With either left- or right-sided CDH, esophageal compression secondary to mediastinal shift can result in polyhydramnios, which is common. Obstruction of venous return due to mediastinal shift rarely occurs and can result in hydrops fetalis.

 

Three-dimensional ultrasound imaging, fetal echocardiography and fetal magnetic resonance imaging (MRI) are other prenatal diagnostic modalities used.

 

MRI:

MRI confirm presence of CDH and differentiate CDH from other chest masses. It is superior to ultrasonography in demonstrating position of fetal liver above or below diaphragm. It can clearly depict diaphragmatic discontinuity, fetal compressed lung, and connecting bowel segments between abdomen and chest.

 

Fetal MRI protocol should include T2WI in all three planes and T1WI breath hold gradient recalled echo images in the coronal plane to assess for liver and meconium positions. Meconium-filled bowel loops are low signal on T2-weighted images and high signal on T1-weighted images, making location of the bowel easy. The liver is high signal on T1-weighted images and intermediate signal on T2-weighted images, also making it easy to separate from bowel and adjacent lung. MRI is most helpful in the evaluation of right and bilateral CDH.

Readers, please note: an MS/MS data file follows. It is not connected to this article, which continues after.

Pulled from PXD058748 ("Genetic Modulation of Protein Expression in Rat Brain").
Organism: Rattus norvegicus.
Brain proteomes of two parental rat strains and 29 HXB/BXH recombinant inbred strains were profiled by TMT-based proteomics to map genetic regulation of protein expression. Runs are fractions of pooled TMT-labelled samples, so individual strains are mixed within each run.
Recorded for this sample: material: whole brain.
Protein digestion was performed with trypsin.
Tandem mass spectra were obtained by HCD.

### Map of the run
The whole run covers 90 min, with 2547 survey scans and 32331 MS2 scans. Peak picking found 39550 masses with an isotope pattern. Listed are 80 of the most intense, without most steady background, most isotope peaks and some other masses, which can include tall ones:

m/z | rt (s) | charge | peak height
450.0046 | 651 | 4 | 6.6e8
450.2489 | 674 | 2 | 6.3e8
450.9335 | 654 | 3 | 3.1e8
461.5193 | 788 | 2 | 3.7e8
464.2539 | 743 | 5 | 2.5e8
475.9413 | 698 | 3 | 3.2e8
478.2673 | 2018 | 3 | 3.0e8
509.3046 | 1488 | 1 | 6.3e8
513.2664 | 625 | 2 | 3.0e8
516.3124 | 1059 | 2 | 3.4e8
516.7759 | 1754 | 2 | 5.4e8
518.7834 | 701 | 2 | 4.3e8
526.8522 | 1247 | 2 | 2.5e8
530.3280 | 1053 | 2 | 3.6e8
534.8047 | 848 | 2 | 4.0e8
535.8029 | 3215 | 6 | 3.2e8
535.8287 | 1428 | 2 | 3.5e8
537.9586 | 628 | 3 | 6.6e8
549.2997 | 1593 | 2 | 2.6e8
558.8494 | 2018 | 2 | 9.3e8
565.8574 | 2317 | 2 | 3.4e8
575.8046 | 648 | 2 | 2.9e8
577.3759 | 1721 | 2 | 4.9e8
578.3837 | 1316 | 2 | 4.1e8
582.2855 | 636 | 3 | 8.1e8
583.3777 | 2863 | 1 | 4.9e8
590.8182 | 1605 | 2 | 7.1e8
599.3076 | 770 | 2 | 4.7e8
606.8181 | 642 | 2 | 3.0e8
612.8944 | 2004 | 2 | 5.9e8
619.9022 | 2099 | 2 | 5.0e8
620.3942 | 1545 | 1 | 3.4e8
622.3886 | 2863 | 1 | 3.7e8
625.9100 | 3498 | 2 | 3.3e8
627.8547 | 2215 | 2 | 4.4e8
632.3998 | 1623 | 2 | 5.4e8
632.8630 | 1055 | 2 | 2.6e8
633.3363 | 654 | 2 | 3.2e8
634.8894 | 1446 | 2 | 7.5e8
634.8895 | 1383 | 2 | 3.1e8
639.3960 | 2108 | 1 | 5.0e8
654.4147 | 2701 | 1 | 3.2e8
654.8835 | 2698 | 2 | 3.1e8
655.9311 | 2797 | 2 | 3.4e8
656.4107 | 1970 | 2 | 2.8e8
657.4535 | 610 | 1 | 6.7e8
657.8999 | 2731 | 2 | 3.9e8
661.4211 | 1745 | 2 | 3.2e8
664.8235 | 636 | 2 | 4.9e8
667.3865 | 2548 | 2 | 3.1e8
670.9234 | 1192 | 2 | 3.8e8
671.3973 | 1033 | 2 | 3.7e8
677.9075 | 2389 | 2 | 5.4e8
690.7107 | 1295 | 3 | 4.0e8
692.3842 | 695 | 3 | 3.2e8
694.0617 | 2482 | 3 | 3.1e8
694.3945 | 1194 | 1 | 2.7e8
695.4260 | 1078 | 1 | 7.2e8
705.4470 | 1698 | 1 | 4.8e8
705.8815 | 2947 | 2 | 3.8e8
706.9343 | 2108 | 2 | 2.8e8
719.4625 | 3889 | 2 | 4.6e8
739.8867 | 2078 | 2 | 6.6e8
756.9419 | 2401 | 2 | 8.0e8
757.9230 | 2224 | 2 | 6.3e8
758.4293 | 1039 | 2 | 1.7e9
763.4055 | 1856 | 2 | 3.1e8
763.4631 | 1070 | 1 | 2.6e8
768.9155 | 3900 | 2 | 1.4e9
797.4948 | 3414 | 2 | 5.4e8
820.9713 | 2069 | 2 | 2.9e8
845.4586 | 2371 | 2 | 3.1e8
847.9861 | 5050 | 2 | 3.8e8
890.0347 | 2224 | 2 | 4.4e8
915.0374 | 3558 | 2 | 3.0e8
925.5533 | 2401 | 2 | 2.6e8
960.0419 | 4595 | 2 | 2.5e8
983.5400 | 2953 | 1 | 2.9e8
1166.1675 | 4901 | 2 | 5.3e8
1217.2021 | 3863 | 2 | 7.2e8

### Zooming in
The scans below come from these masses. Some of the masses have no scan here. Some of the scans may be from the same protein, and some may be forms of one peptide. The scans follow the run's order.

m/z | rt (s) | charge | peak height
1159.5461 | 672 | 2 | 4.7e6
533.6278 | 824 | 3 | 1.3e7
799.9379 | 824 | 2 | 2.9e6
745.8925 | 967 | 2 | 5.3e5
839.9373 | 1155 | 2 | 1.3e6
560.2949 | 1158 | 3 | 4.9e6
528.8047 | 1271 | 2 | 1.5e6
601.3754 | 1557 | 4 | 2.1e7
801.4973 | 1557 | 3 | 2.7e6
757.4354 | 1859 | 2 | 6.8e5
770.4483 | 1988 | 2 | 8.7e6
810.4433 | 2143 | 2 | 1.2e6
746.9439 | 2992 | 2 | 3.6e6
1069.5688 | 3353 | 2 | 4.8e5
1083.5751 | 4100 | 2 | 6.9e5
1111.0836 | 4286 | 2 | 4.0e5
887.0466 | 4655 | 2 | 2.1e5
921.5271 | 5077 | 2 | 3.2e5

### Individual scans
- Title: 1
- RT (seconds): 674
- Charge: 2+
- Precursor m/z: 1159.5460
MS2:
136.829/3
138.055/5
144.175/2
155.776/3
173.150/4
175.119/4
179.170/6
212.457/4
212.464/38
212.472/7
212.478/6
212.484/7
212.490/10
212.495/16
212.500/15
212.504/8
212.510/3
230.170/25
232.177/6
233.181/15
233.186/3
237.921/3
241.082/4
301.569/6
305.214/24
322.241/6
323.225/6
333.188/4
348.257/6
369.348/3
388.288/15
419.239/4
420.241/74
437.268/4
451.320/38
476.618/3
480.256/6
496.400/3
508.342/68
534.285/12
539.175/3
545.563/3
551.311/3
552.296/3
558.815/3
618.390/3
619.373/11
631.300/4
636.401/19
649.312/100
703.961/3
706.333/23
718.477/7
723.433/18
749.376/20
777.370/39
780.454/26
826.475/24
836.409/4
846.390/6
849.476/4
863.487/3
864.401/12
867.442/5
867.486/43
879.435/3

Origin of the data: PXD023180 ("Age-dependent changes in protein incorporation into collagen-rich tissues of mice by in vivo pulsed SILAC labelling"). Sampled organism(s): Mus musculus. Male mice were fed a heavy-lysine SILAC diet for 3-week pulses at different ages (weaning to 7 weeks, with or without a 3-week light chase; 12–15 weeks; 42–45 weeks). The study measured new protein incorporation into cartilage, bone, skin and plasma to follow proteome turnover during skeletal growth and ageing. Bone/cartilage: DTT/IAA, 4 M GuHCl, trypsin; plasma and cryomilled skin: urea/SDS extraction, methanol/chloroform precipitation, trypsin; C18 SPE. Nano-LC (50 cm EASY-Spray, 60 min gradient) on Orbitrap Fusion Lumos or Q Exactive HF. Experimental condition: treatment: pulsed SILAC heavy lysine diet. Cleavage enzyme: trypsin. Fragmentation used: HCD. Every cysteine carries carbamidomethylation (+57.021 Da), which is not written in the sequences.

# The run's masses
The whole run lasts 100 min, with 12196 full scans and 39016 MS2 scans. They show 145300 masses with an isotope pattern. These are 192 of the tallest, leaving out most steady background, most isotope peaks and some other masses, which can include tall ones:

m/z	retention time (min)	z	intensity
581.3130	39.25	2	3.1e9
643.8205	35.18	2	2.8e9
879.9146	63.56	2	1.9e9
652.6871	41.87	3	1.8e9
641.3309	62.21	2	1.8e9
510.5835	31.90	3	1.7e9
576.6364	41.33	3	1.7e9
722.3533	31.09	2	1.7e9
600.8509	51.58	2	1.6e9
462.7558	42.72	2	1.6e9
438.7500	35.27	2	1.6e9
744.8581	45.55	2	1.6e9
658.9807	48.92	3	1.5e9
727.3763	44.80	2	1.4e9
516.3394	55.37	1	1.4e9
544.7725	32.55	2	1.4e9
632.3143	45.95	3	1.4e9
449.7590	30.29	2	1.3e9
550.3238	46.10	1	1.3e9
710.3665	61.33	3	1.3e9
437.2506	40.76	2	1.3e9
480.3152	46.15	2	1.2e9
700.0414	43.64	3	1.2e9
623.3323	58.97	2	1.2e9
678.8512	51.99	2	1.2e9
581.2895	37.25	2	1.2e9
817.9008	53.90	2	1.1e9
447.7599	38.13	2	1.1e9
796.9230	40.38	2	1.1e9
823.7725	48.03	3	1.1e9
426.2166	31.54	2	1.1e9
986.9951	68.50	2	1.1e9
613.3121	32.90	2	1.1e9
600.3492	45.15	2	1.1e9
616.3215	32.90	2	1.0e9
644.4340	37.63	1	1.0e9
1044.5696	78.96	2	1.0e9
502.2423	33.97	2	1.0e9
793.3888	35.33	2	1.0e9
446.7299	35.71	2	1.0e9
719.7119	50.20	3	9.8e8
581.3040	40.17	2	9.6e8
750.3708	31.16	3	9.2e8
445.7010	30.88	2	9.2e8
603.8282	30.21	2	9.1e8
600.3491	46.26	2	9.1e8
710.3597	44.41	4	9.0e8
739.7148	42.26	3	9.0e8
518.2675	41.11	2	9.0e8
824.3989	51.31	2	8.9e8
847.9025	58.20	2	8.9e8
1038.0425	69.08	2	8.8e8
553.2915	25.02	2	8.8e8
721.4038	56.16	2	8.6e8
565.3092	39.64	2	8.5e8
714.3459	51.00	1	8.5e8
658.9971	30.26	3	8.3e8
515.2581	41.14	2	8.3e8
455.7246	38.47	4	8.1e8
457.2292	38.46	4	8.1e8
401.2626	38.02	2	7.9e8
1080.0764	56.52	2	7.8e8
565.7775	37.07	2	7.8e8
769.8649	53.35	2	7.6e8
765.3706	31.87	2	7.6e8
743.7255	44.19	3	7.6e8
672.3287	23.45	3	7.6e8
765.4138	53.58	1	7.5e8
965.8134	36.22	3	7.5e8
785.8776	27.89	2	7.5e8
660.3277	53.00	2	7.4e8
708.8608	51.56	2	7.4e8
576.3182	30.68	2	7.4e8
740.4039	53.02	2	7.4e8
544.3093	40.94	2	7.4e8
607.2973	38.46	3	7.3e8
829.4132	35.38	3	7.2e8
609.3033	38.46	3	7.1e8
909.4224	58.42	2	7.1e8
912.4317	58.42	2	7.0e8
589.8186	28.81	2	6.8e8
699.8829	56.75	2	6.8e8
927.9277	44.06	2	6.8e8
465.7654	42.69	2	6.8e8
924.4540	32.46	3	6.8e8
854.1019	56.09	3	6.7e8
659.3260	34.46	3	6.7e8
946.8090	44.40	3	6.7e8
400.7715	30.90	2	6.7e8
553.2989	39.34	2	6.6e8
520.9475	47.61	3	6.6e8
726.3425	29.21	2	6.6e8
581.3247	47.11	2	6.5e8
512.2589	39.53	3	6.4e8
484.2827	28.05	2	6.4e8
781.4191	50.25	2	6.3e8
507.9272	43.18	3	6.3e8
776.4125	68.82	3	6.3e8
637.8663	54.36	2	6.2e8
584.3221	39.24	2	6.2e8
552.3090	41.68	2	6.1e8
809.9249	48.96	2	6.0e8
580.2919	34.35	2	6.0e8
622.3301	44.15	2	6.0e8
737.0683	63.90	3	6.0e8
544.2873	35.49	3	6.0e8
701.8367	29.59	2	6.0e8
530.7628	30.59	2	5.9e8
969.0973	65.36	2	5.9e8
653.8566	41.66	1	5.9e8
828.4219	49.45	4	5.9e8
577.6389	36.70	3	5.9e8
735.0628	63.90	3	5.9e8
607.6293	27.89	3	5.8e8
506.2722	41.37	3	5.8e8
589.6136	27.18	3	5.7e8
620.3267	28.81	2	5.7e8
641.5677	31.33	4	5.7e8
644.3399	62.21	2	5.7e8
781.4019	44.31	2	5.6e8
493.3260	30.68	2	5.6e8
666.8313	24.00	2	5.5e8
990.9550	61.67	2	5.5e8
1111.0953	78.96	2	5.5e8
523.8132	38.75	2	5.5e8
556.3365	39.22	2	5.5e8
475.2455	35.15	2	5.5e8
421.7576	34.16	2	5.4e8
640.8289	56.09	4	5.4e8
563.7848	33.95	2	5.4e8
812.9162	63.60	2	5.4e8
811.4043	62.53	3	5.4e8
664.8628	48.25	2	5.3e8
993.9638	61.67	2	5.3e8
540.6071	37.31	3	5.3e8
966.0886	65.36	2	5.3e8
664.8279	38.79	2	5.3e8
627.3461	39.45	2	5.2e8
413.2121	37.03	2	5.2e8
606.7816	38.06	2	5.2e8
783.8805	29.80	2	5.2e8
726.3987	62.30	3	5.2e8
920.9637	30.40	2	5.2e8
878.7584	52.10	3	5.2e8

In these cases, with the stomach often located below the diaphragm in the abdomen, it may be difficult to differentiate a CPAM from a CDH by ultrasound. MRI easily distinguishes abdominal contents within the chest from cystic lesions and provides specific information on hernia content, size of diaphragmatic defect, and amount of ipsilateral and contralateral lung.

 

 

Postnatal diagnosis of Bochdalek and Morgagni hernia:

Chest X Ray:

Bochdalek hernia:  X- Ray initially, hemi thorax appear opaque because loops are fluid-filled, paucity of bowel loops beneath the diaphragm. Once air swallowing begins, multiple cystic lucencies and mediastinum shifted to opposite side. In the case of intraabdominal solid organ herniation such as the liver and spleen, the hemi thorax can remain homogeneously opacified.

Deviation of lines: endotracheal tube, nasogastric tube, umbilical arterial and venous catheters. The nasogastric (NG) tube deviates to the side opposite to the hernia in the chest. If the stomach is herniated within the hemi thorax, the tip of the NG tube can project in the chest. The position of umbilical venous catheters also is affected according to the location of the liver, which is shifted either in the abdomen or chest. In contrast, the position of umbilical arterial catheters is rarely affected because of their retroperitoneal location.